12. B. Universal Extra Dimension Theories • Kaluza-Klein Theories: A tower of new particles • Postulate a discreet symmetry: K-K parity • The even modes (ordinaryparticles) have K-K parity +1 • The odd modes (exotic) have K-K parity -1 • The lightest odd mode is absolutely stable • The interactions of the new particles are the same with those of SM • Only the particle’s mass is unknown parameter HEP2006 Ioannina 13/04/2006

    13. B1 Kaluza-Klein theoriesThe lightest particle is the brother of the B boson, the B(1).K-K quark exchange. HEP2006 Ioannina 13/04/2006

    14. B1 K-K theories WIMP: B(1). K-K q(1) exchange. (with Moustakides and Oikonomou) HEP2006 Ioannina 13/04/2006

    15. B1. Kaluza-Klein theories (cont.)The lightest particle is the B(1).Higgs-Exchange. HEP2006 Ioannina 13/04/2006

    16. B1. Kaluza-Klein theories (cont.)WIMP is the B(1).Higgs-Exchange. HEP2006 Ioannina 13/04/2006

    17. B1. Kaluza-Klein theories (cont.)WIMP is the B(1). Δ=0.05. mh invisibleσp on the left, σn on the right. HEP2006 Ioannina 13/04/2006

    18. B1. Kaluza-Klein theories (cont.)WIMP is the B(1). Δ=0.8mh 100-200 GeVσp on the left, σn on the right. HEP2006 Ioannina 13/04/2006

    19. B2. Kaluza-Klein theories The lightest particle is the brother of neutrino, the ν(1).Ζ-Exchange & Higgs Exchange. HEP2006 Ioannina 13/04/2006

    20. B2 WIMP is the ν(1).Ζ-Exchange Dominates. HEP2006 Ioannina 13/04/2006

    21. B2. Kaluza-Klein theories WIMP is the ν(1).Ζ(1) -Exchange • ν(1)->νconversion! HEP2006 Ioannina 13/04/2006

    22. B2.ν(1)->νconversionExotic! Energy transfer: About half the mass of the WIMP!Could observations have missed it? HEP2006 Ioannina 13/04/2006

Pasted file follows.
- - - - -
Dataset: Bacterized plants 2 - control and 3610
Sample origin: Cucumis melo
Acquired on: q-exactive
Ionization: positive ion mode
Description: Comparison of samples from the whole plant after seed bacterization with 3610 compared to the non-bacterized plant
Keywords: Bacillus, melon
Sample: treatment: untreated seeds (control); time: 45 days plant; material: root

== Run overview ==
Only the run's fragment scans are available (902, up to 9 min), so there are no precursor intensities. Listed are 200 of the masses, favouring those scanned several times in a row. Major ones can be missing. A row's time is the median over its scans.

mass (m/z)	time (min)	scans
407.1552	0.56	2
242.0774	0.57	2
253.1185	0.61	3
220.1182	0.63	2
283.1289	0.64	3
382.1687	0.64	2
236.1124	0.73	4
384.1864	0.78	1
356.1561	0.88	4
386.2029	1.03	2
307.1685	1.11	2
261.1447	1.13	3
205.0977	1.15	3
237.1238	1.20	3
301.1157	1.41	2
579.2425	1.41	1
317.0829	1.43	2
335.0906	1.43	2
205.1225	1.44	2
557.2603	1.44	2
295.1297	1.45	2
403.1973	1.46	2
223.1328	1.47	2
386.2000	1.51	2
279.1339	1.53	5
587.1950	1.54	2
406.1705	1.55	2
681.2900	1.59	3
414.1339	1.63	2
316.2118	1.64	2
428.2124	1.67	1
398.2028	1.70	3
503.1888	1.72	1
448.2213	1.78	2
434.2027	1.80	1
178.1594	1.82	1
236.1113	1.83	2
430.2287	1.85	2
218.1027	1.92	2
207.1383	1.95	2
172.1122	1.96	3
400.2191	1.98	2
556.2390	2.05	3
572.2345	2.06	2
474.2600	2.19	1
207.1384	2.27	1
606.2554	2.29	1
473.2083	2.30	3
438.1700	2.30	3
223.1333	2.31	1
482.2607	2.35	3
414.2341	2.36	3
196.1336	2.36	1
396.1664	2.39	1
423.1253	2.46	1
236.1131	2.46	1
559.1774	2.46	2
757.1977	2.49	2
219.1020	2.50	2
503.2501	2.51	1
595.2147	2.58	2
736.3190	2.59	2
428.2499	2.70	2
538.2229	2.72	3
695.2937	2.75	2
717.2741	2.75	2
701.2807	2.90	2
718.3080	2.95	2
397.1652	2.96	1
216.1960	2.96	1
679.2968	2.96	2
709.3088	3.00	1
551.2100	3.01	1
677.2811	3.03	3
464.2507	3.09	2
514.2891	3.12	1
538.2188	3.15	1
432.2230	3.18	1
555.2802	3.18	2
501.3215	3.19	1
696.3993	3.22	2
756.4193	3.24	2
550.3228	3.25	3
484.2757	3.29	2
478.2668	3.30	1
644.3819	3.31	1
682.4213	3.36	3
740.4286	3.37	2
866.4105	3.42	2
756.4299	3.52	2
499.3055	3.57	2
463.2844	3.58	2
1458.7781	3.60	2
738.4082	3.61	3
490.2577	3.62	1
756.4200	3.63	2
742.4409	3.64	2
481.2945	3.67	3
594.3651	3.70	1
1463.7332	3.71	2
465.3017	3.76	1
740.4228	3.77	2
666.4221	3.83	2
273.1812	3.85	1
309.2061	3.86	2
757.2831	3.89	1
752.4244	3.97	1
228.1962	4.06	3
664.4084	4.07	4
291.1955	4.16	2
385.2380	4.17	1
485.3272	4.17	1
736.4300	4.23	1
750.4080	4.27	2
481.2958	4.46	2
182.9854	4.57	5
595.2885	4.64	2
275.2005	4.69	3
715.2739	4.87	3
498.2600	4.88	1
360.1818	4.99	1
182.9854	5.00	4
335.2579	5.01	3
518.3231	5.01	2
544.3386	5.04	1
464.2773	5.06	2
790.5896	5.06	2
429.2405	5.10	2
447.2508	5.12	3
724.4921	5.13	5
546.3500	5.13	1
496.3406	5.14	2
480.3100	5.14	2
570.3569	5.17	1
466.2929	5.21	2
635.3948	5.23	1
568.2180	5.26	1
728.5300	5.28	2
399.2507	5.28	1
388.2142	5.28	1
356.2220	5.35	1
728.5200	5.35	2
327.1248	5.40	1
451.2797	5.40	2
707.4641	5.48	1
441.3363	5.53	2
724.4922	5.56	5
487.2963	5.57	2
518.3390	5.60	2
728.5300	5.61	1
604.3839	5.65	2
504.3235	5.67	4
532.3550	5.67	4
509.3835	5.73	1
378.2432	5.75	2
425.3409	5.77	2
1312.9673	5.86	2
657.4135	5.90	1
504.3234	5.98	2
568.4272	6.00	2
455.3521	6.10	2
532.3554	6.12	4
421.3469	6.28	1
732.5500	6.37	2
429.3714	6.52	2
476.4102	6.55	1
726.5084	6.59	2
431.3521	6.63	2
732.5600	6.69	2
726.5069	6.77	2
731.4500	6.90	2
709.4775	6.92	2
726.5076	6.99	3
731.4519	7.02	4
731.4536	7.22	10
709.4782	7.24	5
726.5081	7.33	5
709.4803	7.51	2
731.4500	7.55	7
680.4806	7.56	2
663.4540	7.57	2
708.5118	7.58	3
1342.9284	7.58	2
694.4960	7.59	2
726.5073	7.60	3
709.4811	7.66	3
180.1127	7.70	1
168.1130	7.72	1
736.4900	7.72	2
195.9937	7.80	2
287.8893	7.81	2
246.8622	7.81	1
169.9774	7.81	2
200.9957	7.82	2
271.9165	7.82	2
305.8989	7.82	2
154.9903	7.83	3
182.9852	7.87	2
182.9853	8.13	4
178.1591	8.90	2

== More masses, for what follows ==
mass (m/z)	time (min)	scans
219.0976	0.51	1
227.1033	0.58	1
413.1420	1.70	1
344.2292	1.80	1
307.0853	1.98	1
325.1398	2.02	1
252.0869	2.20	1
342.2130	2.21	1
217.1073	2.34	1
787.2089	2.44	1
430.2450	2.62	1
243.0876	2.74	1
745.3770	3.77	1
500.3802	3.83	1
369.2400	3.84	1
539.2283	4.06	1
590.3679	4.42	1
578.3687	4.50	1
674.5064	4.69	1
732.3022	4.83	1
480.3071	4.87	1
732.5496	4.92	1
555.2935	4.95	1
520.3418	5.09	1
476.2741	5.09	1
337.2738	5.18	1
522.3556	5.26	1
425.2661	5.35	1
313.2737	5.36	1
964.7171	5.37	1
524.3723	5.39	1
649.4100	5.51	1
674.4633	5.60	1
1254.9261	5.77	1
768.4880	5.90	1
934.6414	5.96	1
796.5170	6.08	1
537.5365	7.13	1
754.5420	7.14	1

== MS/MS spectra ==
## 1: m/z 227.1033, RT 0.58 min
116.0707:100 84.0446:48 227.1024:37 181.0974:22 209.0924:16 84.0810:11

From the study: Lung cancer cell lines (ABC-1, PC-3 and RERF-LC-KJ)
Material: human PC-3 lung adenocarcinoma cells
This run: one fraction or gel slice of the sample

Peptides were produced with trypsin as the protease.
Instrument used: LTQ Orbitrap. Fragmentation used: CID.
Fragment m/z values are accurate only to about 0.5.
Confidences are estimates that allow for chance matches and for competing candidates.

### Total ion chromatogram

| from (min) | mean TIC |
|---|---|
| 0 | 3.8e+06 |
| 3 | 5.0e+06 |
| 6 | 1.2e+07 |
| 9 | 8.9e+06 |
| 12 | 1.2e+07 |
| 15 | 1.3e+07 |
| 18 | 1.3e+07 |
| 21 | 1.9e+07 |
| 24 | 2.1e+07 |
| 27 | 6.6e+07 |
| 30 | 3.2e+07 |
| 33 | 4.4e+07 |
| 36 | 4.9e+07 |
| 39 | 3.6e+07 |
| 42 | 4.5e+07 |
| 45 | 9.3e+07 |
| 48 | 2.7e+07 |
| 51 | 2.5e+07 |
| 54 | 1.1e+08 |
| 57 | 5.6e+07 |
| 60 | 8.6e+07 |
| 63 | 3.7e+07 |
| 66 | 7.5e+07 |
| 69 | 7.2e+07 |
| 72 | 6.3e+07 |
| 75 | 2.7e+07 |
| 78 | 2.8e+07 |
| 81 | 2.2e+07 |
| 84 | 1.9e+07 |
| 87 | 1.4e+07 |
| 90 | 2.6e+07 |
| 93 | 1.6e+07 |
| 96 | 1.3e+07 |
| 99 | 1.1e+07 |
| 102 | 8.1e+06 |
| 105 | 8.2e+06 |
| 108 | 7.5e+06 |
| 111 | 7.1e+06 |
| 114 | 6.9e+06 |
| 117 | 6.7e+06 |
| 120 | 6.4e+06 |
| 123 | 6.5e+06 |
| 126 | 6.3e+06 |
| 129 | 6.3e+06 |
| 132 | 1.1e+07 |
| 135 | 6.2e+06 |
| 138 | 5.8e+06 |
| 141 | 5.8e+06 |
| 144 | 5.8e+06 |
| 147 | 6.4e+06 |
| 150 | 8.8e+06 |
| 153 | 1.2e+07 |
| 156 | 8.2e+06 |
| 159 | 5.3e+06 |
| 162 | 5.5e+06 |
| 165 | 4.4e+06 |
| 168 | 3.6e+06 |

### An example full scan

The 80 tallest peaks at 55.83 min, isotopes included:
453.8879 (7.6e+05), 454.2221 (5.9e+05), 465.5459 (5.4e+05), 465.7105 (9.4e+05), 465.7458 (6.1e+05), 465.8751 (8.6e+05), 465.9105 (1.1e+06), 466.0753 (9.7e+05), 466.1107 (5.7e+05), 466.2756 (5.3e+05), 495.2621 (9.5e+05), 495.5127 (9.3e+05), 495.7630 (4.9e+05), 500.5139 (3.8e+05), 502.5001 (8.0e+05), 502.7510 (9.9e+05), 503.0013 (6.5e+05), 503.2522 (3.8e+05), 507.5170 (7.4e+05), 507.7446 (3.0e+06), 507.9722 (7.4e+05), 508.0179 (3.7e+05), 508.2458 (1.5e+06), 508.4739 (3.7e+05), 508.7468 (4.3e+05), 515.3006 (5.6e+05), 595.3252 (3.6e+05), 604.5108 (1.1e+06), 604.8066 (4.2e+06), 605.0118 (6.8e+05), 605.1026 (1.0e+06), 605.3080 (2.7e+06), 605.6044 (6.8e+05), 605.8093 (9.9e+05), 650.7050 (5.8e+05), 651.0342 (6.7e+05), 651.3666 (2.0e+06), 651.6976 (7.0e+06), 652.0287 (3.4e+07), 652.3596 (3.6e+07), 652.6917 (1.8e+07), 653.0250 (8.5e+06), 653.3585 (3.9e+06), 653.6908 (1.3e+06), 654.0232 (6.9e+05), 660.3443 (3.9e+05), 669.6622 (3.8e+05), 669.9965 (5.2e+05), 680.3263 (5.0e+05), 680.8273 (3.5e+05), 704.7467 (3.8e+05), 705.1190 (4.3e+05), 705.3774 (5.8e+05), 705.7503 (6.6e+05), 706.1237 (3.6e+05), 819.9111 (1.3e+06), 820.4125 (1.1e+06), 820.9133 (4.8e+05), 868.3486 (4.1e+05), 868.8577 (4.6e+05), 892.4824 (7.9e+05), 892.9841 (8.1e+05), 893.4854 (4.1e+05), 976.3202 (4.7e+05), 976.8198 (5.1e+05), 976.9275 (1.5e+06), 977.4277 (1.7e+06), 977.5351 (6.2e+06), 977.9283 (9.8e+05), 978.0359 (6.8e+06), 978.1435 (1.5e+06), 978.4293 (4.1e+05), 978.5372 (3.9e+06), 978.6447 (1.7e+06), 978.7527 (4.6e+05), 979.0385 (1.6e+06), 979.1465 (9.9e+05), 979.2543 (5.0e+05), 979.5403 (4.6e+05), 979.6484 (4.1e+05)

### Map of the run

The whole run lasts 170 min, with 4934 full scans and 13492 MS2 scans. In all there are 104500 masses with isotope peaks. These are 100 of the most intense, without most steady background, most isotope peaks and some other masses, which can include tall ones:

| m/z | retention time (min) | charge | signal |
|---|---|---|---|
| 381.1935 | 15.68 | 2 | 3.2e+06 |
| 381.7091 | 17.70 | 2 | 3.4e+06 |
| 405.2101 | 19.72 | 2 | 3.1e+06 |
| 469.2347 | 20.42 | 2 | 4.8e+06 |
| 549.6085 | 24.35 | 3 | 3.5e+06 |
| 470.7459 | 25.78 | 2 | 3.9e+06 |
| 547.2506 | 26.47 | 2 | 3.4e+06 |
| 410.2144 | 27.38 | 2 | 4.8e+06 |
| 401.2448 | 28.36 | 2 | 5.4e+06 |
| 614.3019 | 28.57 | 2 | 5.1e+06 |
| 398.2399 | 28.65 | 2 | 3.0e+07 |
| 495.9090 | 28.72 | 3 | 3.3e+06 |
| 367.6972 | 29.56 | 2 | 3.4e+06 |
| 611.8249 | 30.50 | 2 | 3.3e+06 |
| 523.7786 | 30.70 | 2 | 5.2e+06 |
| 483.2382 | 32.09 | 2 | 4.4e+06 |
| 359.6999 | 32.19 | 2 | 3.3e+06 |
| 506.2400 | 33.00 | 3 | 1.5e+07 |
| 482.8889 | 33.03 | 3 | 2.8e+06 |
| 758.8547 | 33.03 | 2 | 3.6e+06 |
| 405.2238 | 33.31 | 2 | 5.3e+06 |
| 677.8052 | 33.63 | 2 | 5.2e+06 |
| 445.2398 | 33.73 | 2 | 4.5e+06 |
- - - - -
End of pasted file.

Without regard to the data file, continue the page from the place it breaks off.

23. Nuclear Recoil after the LSP-nucleus collision ( Elastic for SUSY WIMPS) HEP2006 Ioannina 13/04/2006

    24. Conversion of the energy of the recoiling nucleus into detectable form (light, heat, ionization etc.) • The neutralino (LSP) is non relativistic. • With few exceptions, it cannot excite the nucleus. It only scatters off elastically: • Measuring the energy of the recoiling nucleus is extremely hard: -Low event rate (much less than 30 per Kg of target per year are expected). -Bothersome backgrounds (the signal is not very characteristic). -Threshold effects. -Quenching factors. HEP2006 Ioannina 13/04/2006

    25. Novel approaches: Exploitation ofother signatures of the reaction • The modulation effect: The seasonal dependence of the rate due to the motion of the Earth. • The excitationof the nucleus (in some rare cases that this is realistic) anddetection of the subsequently emitted de-excitation γ rays. • Asymmetry measurements in directional experiments (the direction of the recoilingnucleus must also be measured). • Detection of other particles (electrons, X-rays), produced during the LSP-nucleus collision HEP2006 Ioannina 13/04/2006